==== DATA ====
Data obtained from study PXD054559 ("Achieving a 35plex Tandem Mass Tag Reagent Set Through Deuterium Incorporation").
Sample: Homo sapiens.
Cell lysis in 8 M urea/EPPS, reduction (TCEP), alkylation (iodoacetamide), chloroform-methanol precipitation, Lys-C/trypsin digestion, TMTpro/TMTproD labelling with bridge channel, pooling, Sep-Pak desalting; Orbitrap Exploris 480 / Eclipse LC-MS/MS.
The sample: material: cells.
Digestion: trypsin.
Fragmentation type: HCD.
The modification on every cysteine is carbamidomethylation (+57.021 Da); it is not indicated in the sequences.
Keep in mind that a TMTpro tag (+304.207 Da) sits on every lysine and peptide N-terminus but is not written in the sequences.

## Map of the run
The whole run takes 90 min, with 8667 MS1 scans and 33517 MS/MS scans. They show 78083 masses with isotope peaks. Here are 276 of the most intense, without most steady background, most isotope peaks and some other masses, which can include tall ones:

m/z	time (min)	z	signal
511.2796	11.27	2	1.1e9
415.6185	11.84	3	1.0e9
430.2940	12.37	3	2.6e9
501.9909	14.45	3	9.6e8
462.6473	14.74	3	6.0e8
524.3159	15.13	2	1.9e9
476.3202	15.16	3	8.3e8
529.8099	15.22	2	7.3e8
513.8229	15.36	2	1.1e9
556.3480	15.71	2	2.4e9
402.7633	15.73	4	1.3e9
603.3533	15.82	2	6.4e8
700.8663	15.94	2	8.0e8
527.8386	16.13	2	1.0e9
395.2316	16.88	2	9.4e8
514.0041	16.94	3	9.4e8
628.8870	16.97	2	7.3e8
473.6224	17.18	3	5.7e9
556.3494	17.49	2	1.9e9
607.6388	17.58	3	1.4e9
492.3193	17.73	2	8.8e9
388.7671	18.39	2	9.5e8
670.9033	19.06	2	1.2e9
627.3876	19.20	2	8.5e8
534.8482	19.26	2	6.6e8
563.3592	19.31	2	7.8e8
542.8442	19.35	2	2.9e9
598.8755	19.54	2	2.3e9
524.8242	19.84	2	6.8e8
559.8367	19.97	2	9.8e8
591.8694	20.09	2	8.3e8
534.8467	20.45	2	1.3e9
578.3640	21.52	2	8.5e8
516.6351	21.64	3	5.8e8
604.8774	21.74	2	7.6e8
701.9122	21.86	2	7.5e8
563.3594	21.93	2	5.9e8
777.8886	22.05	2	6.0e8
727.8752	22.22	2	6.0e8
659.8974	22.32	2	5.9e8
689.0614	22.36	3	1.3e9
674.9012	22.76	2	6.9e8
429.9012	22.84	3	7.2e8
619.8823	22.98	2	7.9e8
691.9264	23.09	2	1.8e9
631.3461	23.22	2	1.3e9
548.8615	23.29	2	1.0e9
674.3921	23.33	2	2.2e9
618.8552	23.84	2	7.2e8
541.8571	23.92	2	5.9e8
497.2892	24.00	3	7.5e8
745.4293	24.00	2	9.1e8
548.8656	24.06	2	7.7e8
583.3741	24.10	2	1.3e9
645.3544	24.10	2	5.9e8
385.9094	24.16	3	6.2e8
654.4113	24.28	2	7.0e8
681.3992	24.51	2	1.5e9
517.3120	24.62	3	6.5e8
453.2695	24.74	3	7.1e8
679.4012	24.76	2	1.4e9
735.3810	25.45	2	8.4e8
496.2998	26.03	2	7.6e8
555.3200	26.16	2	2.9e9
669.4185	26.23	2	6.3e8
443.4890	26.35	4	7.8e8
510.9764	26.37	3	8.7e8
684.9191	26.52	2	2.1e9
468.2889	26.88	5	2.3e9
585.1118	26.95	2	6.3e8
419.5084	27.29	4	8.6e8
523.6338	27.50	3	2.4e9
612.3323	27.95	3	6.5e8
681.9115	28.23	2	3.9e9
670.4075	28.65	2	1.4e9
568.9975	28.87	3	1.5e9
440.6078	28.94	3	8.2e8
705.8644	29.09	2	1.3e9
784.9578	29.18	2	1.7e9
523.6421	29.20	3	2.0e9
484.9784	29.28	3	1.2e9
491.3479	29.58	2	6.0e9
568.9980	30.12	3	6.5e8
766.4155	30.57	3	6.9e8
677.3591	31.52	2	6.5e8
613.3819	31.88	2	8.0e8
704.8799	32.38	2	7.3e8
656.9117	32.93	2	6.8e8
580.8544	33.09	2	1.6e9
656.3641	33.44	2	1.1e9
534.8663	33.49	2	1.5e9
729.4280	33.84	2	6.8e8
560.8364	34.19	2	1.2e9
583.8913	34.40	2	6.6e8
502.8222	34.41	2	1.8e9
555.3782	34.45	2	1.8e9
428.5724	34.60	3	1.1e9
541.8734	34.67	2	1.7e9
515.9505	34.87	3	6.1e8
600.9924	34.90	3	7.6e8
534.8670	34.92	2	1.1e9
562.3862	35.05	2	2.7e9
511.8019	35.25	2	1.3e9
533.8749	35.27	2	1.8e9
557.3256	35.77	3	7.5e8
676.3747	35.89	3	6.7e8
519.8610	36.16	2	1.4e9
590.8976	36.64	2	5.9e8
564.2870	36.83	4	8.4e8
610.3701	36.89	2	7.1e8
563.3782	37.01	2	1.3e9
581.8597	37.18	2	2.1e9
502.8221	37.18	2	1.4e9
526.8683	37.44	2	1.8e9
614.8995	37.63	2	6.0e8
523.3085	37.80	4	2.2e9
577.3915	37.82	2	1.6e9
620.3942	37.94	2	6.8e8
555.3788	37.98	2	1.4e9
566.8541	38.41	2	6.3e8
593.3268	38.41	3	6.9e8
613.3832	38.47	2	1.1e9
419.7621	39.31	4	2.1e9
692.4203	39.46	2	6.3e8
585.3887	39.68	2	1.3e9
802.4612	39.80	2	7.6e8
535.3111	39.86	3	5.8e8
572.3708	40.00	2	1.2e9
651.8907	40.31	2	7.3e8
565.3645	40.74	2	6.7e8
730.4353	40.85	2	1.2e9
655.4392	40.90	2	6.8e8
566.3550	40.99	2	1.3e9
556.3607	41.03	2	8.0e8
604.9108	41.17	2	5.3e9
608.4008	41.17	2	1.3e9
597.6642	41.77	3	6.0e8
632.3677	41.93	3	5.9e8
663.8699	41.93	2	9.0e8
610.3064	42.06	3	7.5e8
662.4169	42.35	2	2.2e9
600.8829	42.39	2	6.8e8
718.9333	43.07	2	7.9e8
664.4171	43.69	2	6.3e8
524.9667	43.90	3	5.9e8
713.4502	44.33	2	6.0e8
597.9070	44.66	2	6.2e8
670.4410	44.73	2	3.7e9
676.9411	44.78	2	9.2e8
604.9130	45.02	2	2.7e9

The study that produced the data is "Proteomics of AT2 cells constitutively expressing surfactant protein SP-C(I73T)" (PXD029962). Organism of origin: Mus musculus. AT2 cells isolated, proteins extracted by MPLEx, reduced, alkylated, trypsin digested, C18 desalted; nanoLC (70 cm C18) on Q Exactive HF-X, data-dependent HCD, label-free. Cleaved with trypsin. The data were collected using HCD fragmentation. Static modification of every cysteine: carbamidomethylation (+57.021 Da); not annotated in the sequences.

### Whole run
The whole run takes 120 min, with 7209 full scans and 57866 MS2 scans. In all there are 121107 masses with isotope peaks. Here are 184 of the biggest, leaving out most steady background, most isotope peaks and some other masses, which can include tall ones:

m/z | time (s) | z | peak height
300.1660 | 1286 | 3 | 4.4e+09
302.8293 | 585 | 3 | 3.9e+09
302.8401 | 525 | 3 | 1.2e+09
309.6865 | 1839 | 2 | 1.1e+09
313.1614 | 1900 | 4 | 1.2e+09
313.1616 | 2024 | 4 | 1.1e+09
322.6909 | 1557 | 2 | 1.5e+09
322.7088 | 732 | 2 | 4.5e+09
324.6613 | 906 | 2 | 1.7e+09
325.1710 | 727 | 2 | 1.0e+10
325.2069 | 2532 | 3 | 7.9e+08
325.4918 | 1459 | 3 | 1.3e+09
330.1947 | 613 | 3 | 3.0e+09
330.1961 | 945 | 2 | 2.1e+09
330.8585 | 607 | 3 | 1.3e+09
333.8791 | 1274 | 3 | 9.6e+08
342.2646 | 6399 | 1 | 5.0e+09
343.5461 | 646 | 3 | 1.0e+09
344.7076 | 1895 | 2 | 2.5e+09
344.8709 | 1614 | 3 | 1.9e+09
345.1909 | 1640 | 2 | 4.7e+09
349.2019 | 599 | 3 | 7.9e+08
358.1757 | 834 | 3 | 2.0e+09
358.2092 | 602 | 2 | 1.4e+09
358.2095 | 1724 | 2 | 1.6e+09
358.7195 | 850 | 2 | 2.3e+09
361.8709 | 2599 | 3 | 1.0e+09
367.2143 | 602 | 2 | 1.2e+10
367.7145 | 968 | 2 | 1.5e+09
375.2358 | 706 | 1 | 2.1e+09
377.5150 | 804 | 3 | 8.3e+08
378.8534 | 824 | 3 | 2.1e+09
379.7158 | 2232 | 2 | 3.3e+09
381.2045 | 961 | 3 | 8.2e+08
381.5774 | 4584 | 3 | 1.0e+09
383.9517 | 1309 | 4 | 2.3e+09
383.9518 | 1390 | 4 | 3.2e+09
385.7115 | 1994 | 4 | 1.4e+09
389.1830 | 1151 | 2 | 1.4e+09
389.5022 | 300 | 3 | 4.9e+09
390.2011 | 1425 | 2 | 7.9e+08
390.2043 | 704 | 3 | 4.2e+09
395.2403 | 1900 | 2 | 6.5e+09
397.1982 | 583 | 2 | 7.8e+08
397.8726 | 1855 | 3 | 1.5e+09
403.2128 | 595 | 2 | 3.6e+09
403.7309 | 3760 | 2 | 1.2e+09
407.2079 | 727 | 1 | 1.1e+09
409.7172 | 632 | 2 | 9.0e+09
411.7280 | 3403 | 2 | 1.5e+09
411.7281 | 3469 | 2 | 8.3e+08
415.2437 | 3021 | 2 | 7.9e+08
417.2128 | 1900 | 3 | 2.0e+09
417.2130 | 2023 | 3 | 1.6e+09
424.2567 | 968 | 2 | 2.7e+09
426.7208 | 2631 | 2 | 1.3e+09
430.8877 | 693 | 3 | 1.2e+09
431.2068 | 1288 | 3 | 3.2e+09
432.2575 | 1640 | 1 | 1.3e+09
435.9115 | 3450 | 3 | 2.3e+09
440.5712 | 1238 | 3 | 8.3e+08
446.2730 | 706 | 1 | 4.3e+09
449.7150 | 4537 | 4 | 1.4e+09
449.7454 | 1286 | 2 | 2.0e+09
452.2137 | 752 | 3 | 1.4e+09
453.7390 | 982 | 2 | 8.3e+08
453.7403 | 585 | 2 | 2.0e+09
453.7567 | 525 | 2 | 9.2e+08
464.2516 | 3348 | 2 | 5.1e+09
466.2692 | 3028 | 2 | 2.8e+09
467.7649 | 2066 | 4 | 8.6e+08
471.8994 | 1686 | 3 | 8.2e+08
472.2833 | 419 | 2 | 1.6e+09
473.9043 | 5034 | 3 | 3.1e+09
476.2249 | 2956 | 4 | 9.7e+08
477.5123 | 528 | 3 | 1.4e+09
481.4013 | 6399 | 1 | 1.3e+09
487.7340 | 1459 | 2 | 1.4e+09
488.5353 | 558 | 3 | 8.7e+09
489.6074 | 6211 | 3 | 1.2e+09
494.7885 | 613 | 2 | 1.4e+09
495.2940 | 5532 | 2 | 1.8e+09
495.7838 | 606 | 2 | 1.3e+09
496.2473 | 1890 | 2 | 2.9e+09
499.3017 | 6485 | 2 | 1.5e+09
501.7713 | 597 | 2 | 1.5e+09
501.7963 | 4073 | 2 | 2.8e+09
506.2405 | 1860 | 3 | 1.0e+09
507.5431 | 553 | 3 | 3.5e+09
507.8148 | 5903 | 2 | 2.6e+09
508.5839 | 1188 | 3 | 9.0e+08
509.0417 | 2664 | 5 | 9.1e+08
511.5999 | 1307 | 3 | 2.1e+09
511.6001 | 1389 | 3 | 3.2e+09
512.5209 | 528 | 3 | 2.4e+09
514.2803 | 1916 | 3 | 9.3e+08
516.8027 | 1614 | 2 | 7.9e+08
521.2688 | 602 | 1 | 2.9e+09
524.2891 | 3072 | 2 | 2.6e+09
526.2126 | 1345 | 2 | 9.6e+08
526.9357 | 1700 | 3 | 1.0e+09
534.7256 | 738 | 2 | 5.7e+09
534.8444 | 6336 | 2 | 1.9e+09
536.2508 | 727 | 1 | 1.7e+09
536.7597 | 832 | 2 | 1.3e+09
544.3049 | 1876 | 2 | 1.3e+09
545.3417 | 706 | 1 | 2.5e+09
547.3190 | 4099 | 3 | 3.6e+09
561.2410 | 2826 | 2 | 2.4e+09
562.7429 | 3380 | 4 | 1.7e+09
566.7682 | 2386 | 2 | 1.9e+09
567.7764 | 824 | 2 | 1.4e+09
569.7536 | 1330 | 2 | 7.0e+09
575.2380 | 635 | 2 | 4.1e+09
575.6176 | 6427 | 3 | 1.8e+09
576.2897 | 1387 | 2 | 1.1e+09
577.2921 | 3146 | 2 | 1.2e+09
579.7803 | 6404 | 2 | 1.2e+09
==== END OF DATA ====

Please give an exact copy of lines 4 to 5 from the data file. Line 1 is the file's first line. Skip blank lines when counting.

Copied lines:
The sample: material: cells.
Digestion: trypsin.